The 'Enterprise' and 'Investigator' surrounded by ice, Barro
Engraving showing the 'Enterprise' and 'Investigator' surrounded by pack ice in Barrow's Straits, September 1849. These two ships were used by Sir James Clark Ross's Expedition of 1848-1849 to search the Arctic for signs of Sir John Franklin's ill-fated Arctic expedition of 1845. In 1845 the British Admiralty sent two polar exploration ships, HMS 'Erebus' and HMS 'Terror', to look for the Northwest passage round the northern coast of Canada. The expedition, commanded by Sir John Franklin, disappeared from view late in 1845 and none of the men were ever seen again. In fact the ships made it to the King William Island region, then got stuck in the ice. With supplies running out the surviving crew abandoned ship and headed south. However, none made it to safety and it is assumed all died from disease, exposure or starvation. From 1848 onwards a number of relief expeditions were sent to find Franklin, but it was only in 1859 that Francis Leopold McClintock was able to confirm Franklin's fate.
© Illustrated London News Ltd/Mary Evans
A Saint Bernard rescue dog with two priests, Switzerland
A St. Bernard Dog with two priests - Switzerland. The earliest written records of the St. Bernard breed are from monks at the hospice at the Great St. Bernard Pass in 1707, with paintings and drawings of the dog dating even earlier. The dogs never received any special rescue training from the monks. Instead, younger dogs would learn how to perform search and rescue operations from older dogs. The name "St. Bernard" originates from the Great and Little St. Bernard Hospice two traveller's hospices on the often treacherous Great and Little St. Bernard Passes in the Western Alps. Date: circa 1930s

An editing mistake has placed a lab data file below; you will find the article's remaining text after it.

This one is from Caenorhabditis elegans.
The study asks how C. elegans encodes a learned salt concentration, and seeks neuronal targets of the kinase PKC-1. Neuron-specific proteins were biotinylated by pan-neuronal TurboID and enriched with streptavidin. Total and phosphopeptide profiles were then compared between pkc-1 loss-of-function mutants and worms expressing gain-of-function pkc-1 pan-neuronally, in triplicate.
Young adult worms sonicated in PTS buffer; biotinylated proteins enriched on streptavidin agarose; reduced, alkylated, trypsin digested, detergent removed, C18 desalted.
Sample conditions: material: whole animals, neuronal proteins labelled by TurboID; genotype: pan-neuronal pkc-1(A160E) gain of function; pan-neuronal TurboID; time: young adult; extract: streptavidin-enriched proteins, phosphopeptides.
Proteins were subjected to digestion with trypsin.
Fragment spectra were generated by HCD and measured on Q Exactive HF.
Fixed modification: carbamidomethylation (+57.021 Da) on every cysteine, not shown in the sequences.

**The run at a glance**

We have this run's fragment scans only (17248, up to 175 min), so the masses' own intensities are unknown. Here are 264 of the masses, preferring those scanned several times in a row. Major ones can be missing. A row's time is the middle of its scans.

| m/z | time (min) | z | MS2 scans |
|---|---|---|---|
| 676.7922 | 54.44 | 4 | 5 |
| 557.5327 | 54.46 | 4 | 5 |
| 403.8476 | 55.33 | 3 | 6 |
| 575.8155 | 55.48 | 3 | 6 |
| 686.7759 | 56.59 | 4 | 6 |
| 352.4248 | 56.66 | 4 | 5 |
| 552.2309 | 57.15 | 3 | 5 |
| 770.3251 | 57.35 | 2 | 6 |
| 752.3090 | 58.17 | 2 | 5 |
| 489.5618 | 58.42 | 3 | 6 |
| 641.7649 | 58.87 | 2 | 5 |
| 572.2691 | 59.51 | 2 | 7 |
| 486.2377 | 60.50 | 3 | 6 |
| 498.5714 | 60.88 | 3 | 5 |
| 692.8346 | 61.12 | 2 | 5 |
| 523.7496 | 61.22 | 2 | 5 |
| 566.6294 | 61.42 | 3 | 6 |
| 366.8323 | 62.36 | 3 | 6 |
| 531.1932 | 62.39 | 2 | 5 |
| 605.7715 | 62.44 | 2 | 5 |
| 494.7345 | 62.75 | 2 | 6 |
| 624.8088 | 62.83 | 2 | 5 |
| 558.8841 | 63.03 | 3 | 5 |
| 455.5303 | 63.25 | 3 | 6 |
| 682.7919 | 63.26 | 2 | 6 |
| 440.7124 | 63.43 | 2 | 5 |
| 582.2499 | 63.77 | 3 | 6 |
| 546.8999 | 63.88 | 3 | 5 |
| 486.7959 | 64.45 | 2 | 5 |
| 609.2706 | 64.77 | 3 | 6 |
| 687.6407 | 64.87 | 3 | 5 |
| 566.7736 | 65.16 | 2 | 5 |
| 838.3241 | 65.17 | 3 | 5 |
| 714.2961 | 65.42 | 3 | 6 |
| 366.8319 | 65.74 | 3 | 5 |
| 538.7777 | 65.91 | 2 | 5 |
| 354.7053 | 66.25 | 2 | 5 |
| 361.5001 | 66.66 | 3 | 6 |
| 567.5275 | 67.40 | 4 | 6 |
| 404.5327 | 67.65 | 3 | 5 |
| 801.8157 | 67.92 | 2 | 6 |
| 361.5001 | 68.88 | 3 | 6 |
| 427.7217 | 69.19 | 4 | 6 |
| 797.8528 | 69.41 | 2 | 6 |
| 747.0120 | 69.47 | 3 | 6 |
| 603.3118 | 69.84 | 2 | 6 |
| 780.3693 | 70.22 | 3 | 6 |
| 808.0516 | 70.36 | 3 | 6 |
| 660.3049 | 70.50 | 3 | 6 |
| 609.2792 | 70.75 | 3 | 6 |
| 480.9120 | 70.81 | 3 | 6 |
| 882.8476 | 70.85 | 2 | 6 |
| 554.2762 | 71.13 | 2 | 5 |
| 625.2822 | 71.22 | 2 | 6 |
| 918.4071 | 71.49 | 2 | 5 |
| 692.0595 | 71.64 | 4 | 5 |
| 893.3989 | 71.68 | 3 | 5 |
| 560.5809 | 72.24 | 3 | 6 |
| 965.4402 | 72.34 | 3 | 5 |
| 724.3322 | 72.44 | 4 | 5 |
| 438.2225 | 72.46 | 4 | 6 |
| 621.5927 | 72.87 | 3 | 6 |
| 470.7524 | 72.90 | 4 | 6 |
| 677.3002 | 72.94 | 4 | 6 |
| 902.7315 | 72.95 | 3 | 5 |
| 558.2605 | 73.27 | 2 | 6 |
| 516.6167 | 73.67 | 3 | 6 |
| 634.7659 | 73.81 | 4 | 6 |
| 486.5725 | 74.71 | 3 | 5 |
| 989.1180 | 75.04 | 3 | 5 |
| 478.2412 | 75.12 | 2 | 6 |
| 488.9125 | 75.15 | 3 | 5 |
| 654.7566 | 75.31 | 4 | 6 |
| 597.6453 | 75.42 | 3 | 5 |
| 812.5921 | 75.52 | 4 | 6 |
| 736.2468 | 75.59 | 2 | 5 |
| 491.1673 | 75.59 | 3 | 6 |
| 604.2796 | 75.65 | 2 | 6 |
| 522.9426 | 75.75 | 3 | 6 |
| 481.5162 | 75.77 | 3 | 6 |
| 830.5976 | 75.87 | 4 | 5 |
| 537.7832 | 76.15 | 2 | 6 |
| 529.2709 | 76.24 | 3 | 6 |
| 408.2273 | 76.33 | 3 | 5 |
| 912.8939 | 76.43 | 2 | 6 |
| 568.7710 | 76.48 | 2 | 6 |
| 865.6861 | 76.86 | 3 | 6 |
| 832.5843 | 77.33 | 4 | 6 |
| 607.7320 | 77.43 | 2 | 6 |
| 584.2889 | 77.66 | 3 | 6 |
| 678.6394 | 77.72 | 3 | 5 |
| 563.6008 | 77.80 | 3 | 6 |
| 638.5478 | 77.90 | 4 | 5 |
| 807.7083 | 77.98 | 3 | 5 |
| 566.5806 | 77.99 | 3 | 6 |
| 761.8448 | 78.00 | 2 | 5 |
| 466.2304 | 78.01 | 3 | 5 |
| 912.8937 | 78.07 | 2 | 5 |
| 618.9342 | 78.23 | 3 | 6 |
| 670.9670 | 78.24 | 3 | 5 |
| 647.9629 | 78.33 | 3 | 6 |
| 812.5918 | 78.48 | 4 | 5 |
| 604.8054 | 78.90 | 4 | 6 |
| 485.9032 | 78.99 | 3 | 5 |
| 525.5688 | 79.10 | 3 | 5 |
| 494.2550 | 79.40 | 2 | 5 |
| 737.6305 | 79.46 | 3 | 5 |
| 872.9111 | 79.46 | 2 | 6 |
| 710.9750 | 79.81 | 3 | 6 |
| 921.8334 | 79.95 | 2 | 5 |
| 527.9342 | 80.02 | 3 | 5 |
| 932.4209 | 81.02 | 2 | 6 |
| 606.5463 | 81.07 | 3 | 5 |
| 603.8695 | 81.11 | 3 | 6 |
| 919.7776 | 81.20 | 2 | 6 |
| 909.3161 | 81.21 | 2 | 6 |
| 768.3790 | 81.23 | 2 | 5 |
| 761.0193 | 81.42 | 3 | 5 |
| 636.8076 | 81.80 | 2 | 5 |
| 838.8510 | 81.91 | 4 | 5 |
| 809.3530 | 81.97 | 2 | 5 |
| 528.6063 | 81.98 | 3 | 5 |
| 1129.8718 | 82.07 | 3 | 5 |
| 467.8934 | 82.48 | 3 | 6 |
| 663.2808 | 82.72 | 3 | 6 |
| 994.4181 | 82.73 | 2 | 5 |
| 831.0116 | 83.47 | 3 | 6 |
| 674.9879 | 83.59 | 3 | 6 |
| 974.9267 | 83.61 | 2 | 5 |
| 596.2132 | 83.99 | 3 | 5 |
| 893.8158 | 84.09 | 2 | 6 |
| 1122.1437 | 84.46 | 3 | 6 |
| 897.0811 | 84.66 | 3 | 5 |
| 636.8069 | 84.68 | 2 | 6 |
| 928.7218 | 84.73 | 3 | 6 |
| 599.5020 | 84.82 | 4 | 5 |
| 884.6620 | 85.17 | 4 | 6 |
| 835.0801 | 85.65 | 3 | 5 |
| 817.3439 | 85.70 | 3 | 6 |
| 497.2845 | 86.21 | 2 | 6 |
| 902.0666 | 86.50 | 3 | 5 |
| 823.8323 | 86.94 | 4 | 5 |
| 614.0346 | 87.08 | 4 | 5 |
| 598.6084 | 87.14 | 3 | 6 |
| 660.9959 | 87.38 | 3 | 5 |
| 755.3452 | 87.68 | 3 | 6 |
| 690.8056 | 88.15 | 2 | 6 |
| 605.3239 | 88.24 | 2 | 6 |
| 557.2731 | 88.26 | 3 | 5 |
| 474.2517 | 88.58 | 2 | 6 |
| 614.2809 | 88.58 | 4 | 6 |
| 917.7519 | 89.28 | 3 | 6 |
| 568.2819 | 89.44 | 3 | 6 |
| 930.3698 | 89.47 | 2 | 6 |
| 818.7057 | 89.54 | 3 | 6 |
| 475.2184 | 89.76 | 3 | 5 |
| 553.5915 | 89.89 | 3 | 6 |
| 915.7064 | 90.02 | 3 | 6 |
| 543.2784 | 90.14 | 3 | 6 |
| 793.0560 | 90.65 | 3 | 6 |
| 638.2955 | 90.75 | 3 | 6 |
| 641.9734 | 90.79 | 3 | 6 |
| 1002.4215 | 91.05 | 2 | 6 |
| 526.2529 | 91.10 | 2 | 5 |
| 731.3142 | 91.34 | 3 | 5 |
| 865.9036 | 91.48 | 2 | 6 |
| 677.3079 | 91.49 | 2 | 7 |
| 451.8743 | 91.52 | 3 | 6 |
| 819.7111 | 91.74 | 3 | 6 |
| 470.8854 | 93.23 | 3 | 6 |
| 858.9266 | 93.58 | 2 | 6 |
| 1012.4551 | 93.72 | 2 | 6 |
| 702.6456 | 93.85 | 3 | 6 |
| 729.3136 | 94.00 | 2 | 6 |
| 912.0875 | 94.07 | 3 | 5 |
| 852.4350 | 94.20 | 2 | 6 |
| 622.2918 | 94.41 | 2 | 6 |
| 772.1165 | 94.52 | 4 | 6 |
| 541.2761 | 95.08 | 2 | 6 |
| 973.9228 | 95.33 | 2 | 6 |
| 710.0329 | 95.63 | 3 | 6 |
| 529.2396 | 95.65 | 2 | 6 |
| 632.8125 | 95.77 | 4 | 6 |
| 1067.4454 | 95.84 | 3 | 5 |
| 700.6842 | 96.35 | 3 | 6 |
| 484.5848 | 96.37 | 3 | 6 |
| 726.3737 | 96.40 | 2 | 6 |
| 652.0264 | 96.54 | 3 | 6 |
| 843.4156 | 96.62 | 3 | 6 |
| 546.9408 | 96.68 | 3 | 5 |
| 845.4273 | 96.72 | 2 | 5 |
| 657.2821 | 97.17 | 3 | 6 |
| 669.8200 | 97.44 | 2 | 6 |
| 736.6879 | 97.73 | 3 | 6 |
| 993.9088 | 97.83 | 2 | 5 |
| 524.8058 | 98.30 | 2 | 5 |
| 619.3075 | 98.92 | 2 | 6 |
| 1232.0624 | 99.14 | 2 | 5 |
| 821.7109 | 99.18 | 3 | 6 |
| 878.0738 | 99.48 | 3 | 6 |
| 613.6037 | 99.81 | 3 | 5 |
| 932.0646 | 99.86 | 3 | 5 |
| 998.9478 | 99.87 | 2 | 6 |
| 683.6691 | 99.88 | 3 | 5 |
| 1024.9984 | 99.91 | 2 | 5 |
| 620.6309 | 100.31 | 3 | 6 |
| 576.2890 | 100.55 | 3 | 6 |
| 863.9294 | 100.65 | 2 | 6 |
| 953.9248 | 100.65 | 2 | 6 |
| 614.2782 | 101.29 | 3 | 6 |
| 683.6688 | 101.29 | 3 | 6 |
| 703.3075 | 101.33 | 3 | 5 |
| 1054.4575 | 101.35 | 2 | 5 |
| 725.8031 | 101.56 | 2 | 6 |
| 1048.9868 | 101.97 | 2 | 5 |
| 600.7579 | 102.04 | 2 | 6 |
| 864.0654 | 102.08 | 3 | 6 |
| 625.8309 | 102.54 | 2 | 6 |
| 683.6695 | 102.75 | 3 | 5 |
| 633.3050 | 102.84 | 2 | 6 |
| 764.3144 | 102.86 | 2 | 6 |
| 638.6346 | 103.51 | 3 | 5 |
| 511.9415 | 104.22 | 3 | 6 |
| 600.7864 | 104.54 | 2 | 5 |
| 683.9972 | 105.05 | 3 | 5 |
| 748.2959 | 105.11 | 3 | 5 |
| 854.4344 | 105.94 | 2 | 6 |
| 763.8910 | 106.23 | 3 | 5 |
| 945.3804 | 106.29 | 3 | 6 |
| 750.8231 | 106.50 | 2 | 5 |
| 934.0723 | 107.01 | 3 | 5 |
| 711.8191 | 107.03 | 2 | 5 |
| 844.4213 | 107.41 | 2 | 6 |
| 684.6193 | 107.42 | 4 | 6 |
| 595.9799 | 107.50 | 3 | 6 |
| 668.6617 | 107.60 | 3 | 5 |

© Mary Evans / Grenville Collins Postcard Collection
RAF 22 Squadron Search and Rescue helicopters
Two helicopters belonging to the No. 22 Squadron, Royal Air Force Search and Rescue, based at Thorney Island near Chichester, West Sussex. Set up in 1955, the squadron was responsible for sea and land rescues over a range of 60 nautical miles. The crew of each helicopter comprised a pilot, a navigator and a crewman.
© Mary Evans Picture Library/DAVID LEWIS HODGSON